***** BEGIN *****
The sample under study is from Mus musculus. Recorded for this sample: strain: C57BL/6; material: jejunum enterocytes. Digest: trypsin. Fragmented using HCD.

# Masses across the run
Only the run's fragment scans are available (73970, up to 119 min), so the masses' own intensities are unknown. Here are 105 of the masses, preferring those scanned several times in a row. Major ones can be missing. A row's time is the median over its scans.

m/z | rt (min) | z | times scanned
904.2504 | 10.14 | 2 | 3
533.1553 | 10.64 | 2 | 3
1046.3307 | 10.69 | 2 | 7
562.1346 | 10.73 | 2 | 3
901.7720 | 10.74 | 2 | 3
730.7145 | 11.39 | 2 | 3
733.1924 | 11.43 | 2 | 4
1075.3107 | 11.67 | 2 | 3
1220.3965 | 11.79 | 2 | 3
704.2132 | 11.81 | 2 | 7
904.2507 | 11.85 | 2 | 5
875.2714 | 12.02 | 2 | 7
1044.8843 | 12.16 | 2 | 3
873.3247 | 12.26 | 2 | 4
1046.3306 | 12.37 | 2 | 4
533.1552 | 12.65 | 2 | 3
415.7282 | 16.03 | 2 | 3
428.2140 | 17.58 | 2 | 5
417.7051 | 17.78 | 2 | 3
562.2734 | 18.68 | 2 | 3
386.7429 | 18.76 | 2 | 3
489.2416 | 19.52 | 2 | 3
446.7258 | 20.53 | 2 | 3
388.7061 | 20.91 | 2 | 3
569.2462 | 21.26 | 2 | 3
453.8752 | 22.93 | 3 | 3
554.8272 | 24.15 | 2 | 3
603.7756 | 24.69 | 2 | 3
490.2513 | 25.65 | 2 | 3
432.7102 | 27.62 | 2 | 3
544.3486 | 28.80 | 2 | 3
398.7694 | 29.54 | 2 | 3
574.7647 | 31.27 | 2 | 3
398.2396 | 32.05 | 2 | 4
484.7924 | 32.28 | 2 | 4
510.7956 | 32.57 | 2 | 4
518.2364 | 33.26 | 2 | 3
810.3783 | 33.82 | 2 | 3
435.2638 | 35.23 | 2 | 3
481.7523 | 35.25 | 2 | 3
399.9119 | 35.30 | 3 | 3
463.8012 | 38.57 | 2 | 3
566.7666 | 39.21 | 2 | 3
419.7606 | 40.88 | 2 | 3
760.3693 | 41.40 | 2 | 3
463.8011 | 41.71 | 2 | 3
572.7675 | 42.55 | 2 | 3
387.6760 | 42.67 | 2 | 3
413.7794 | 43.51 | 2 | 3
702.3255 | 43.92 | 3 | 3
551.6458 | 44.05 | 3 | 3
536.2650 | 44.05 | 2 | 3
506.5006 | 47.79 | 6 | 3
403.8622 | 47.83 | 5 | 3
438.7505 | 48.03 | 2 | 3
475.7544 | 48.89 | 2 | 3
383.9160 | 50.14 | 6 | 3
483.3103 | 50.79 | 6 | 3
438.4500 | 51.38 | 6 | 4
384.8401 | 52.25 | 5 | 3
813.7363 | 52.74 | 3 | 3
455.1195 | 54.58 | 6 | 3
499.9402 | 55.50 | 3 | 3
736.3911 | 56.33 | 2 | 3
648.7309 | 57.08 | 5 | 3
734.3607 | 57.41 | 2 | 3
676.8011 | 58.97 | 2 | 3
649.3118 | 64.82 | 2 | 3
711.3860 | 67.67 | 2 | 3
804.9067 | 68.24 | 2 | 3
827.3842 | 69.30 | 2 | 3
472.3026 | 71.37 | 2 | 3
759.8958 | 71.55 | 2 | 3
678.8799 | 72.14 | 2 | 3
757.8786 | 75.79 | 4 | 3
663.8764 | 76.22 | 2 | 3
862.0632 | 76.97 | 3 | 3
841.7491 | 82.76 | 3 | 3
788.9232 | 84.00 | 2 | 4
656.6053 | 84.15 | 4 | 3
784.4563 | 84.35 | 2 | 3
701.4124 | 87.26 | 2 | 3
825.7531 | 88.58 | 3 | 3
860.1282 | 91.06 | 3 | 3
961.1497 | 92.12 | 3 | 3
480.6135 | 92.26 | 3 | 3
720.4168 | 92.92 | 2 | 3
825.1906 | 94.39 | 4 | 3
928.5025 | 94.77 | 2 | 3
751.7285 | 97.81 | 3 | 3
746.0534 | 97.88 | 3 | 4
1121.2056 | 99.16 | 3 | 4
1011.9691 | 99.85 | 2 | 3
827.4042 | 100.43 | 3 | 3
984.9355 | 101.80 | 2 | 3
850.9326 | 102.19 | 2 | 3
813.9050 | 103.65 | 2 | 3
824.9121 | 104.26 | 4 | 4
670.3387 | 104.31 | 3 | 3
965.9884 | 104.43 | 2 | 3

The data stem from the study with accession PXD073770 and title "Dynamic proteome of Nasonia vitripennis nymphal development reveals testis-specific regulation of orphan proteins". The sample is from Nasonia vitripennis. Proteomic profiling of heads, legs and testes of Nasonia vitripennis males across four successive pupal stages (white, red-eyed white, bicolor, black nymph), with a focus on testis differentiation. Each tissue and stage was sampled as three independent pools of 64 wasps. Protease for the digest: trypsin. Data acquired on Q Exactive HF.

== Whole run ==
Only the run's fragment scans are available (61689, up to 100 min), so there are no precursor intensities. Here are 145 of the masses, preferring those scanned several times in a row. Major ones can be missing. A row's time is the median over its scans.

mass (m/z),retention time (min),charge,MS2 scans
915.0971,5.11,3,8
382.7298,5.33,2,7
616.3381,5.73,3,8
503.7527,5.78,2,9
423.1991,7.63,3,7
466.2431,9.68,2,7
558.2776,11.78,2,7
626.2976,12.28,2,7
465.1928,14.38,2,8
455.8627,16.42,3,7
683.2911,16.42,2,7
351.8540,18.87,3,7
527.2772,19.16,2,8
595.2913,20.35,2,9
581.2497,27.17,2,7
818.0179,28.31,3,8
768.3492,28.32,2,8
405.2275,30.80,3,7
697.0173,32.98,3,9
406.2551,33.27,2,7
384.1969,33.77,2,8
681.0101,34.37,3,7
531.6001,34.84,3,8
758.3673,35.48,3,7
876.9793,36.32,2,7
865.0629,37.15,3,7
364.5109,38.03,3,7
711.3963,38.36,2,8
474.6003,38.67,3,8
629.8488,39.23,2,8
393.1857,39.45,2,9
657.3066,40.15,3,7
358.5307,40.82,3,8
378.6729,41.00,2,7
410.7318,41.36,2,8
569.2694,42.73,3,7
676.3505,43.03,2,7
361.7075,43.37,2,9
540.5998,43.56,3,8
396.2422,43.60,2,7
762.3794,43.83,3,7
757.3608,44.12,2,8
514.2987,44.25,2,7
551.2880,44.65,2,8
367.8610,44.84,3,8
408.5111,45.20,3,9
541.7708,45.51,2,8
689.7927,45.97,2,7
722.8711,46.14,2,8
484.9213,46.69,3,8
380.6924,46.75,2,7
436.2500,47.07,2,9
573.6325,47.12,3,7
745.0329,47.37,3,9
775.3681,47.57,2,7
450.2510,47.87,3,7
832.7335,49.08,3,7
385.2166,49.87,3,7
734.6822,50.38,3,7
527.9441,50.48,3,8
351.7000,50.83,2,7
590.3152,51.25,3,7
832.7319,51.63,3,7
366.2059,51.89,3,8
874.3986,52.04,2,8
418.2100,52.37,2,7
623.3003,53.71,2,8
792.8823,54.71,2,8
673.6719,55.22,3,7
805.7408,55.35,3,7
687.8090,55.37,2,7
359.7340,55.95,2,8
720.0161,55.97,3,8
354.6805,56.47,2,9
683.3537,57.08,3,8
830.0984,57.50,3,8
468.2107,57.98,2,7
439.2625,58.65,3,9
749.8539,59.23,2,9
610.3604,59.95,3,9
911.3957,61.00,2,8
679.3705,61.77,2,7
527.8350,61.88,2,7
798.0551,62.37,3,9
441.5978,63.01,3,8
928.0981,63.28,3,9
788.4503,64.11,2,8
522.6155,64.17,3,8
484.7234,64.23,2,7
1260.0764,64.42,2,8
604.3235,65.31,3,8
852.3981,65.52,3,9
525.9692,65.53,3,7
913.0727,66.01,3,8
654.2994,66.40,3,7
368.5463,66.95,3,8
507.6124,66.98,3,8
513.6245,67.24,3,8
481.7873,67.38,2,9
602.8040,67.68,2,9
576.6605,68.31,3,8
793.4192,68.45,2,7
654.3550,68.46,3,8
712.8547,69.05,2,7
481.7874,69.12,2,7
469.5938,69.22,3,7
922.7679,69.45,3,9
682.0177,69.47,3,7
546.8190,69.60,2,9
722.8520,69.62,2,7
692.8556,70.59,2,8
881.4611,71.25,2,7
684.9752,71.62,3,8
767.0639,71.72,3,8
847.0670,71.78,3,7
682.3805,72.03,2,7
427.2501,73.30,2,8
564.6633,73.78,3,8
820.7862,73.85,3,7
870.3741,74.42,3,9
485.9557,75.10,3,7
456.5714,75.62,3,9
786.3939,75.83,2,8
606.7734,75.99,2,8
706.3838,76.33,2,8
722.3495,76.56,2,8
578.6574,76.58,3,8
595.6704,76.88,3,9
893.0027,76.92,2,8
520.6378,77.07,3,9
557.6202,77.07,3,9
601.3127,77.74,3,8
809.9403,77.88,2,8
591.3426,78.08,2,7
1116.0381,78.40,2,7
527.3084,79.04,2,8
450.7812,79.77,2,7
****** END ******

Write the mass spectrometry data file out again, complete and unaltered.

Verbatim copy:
The sample under study is from Mus musculus. Recorded for this sample: strain: C57BL/6; material: jejunum enterocytes. Digest: trypsin. Fragmented using HCD.

# Masses across the run
Only the run's fragment scans are available (73970, up to 119 min), so the masses' own intensities are unknown. Here are 105 of the masses, preferring those scanned several times in a row. Major ones can be missing. A row's time is the median over its scans.

m/z | rt (min) | z | times scanned
904.2504 | 10.14 | 2 | 3
533.1553 | 10.64 | 2 | 3
1046.3307 | 10.69 | 2 | 7
562.1346 | 10.73 | 2 | 3
901.7720 | 10.74 | 2 | 3
730.7145 | 11.39 | 2 | 3
733.1924 | 11.43 | 2 | 4
1075.3107 | 11.67 | 2 | 3
1220.3965 | 11.79 | 2 | 3
704.2132 | 11.81 | 2 | 7
904.2507 | 11.85 | 2 | 5
875.2714 | 12.02 | 2 | 7
1044.8843 | 12.16 | 2 | 3
873.3247 | 12.26 | 2 | 4
1046.3306 | 12.37 | 2 | 4
533.1552 | 12.65 | 2 | 3
415.7282 | 16.03 | 2 | 3
428.2140 | 17.58 | 2 | 5
417.7051 | 17.78 | 2 | 3
562.2734 | 18.68 | 2 | 3
386.7429 | 18.76 | 2 | 3
489.2416 | 19.52 | 2 | 3
446.7258 | 20.53 | 2 | 3
388.7061 | 20.91 | 2 | 3
569.2462 | 21.26 | 2 | 3
453.8752 | 22.93 | 3 | 3
554.8272 | 24.15 | 2 | 3
603.7756 | 24.69 | 2 | 3
490.2513 | 25.65 | 2 | 3
432.7102 | 27.62 | 2 | 3
544.3486 | 28.80 | 2 | 3
398.7694 | 29.54 | 2 | 3
574.7647 | 31.27 | 2 | 3
398.2396 | 32.05 | 2 | 4
484.7924 | 32.28 | 2 | 4
510.7956 | 32.57 | 2 | 4
518.2364 | 33.26 | 2 | 3
810.3783 | 33.82 | 2 | 3
435.2638 | 35.23 | 2 | 3
481.7523 | 35.25 | 2 | 3
399.9119 | 35.30 | 3 | 3
463.8012 | 38.57 | 2 | 3
566.7666 | 39.21 | 2 | 3
419.7606 | 40.88 | 2 | 3
760.3693 | 41.40 | 2 | 3
463.8011 | 41.71 | 2 | 3
572.7675 | 42.55 | 2 | 3
387.6760 | 42.67 | 2 | 3
413.7794 | 43.51 | 2 | 3
702.3255 | 43.92 | 3 | 3
551.6458 | 44.05 | 3 | 3
536.2650 | 44.05 | 2 | 3
506.5006 | 47.79 | 6 | 3
403.8622 | 47.83 | 5 | 3
438.7505 | 48.03 | 2 | 3
475.7544 | 48.89 | 2 | 3
383.9160 | 50.14 | 6 | 3
483.3103 | 50.79 | 6 | 3
438.4500 | 51.38 | 6 | 4
384.8401 | 52.25 | 5 | 3
813.7363 | 52.74 | 3 | 3
455.1195 | 54.58 | 6 | 3
499.9402 | 55.50 | 3 | 3
736.3911 | 56.33 | 2 | 3
648.7309 | 57.08 | 5 | 3
734.3607 | 57.41 | 2 | 3
676.8011 | 58.97 | 2 | 3
649.3118 | 64.82 | 2 | 3
711.3860 | 67.67 | 2 | 3
804.9067 | 68.24 | 2 | 3
827.3842 | 69.30 | 2 | 3
472.3026 | 71.37 | 2 | 3
759.8958 | 71.55 | 2 | 3
678.8799 | 72.14 | 2 | 3
757.8786 | 75.79 | 4 | 3
663.8764 | 76.22 | 2 | 3
862.0632 | 76.97 | 3 | 3
841.7491 | 82.76 | 3 | 3
788.9232 | 84.00 | 2 | 4
656.6053 | 84.15 | 4 | 3
784.4563 | 84.35 | 2 | 3
701.4124 | 87.26 | 2 | 3
825.7531 | 88.58 | 3 | 3
860.1282 | 91.06 | 3 | 3
961.1497 | 92.12 | 3 | 3
480.6135 | 92.26 | 3 | 3
720.4168 | 92.92 | 2 | 3
825.1906 | 94.39 | 4 | 3
928.5025 | 94.77 | 2 | 3
751.7285 | 97.81 | 3 | 3
746.0534 | 97.88 | 3 | 4
1121.2056 | 99.16 | 3 | 4
1011.9691 | 99.85 | 2 | 3
827.4042 | 100.43 | 3 | 3
984.9355 | 101.80 | 2 | 3
850.9326 | 102.19 | 2 | 3
813.9050 | 103.65 | 2 | 3
824.9121 | 104.26 | 4 | 4
670.3387 | 104.31 | 3 | 3
965.9884 | 104.43 | 2 | 3

The data stem from the study with accession PXD073770 and title "Dynamic proteome of Nasonia vitripennis nymphal development reveals testis-specific regulation of orphan proteins". The sample is from Nasonia vitripennis. Proteomic profiling of heads, legs and testes of Nasonia vitripennis males across four successive pupal stages (white, red-eyed white, bicolor, black nymph), with a focus on testis differentiation. Each tissue and stage was sampled as three independent pools of 64 wasps. Protease for the digest: trypsin. Data acquired on Q Exactive HF.

== Whole run ==
Only the run's fragment scans are available (61689, up to 100 min), so there are no precursor intensities. Here are 145 of the masses, preferring those scanned several times in a row. Major ones can be missing. A row's time is the median over its scans.

mass (m/z),retention time (min),charge,MS2 scans
915.0971,5.11,3,8
382.7298,5.33,2,7
616.3381,5.73,3,8
503.7527,5.78,2,9
423.1991,7.63,3,7
466.2431,9.68,2,7
558.2776,11.78,2,7
626.2976,12.28,2,7
465.1928,14.38,2,8
455.8627,16.42,3,7
683.2911,16.42,2,7
351.8540,18.87,3,7
527.2772,19.16,2,8
595.2913,20.35,2,9
581.2497,27.17,2,7
818.0179,28.31,3,8
768.3492,28.32,2,8
405.2275,30.80,3,7
697.0173,32.98,3,9
406.2551,33.27,2,7
384.1969,33.77,2,8
681.0101,34.37,3,7
531.6001,34.84,3,8
758.3673,35.48,3,7
876.9793,36.32,2,7
865.0629,37.15,3,7
364.5109,38.03,3,7
711.3963,38.36,2,8
474.6003,38.67,3,8
629.8488,39.23,2,8
393.1857,39.45,2,9
657.3066,40.15,3,7
358.5307,40.82,3,8
378.6729,41.00,2,7
410.7318,41.36,2,8
569.2694,42.73,3,7
676.3505,43.03,2,7
361.7075,43.37,2,9
540.5998,43.56,3,8
396.2422,43.60,2,7
762.3794,43.83,3,7
757.3608,44.12,2,8
514.2987,44.25,2,7
551.2880,44.65,2,8
367.8610,44.84,3,8
408.5111,45.20,3,9
541.7708,45.51,2,8
689.7927,45.97,2,7
722.8711,46.14,2,8
484.9213,46.69,3,8
380.6924,46.75,2,7
436.2500,47.07,2,9
573.6325,47.12,3,7
745.0329,47.37,3,9
775.3681,47.57,2,7
450.2510,47.87,3,7
832.7335,49.08,3,7
385.2166,49.87,3,7
734.6822,50.38,3,7
527.9441,50.48,3,8
351.7000,50.83,2,7
590.3152,51.25,3,7
832.7319,51.63,3,7
366.2059,51.89,3,8
874.3986,52.04,2,8
418.2100,52.37,2,7
623.3003,53.71,2,8
792.8823,54.71,2,8
673.6719,55.22,3,7
805.7408,55.35,3,7
687.8090,55.37,2,7
359.7340,55.95,2,8
720.0161,55.97,3,8
354.6805,56.47,2,9
683.3537,57.08,3,8
830.0984,57.50,3,8
468.2107,57.98,2,7
439.2625,58.65,3,9
749.8539,59.23,2,9
610.3604,59.95,3,9
911.3957,61.00,2,8
679.3705,61.77,2,7
527.8350,61.88,2,7
798.0551,62.37,3,9
441.5978,63.01,3,8
928.0981,63.28,3,9
788.4503,64.11,2,8
522.6155,64.17,3,8
484.7234,64.23,2,7
1260.0764,64.42,2,8
604.3235,65.31,3,8
852.3981,65.52,3,9
525.9692,65.53,3,7
913.0727,66.01,3,8
654.2994,66.40,3,7
368.5463,66.95,3,8
507.6124,66.98,3,8
513.6245,67.24,3,8
481.7873,67.38,2,9
602.8040,67.68,2,9
576.6605,68.31,3,8
793.4192,68.45,2,7
654.3550,68.46,3,8
712.8547,69.05,2,7
481.7874,69.12,2,7
469.5938,69.22,3,7
922.7679,69.45,3,9
682.0177,69.47,3,7
546.8190,69.60,2,9
722.8520,69.62,2,7
692.8556,70.59,2,8
881.4611,71.25,2,7
684.9752,71.62,3,8
767.0639,71.72,3,8
847.0670,71.78,3,7
682.3805,72.03,2,7
427.2501,73.30,2,8
564.6633,73.78,3,8
820.7862,73.85,3,7
870.3741,74.42,3,9
485.9557,75.10,3,7
456.5714,75.62,3,9
786.3939,75.83,2,8
606.7734,75.99,2,8
706.3838,76.33,2,8
722.3495,76.56,2,8
578.6574,76.58,3,8
595.6704,76.88,3,9
893.0027,76.92,2,8
520.6378,77.07,3,9
557.6202,77.07,3,9
601.3127,77.74,3,8
809.9403,77.88,2,8
591.3426,78.08,2,7
1116.0381,78.40,2,7
527.3084,79.04,2,8
450.7812,79.77,2,7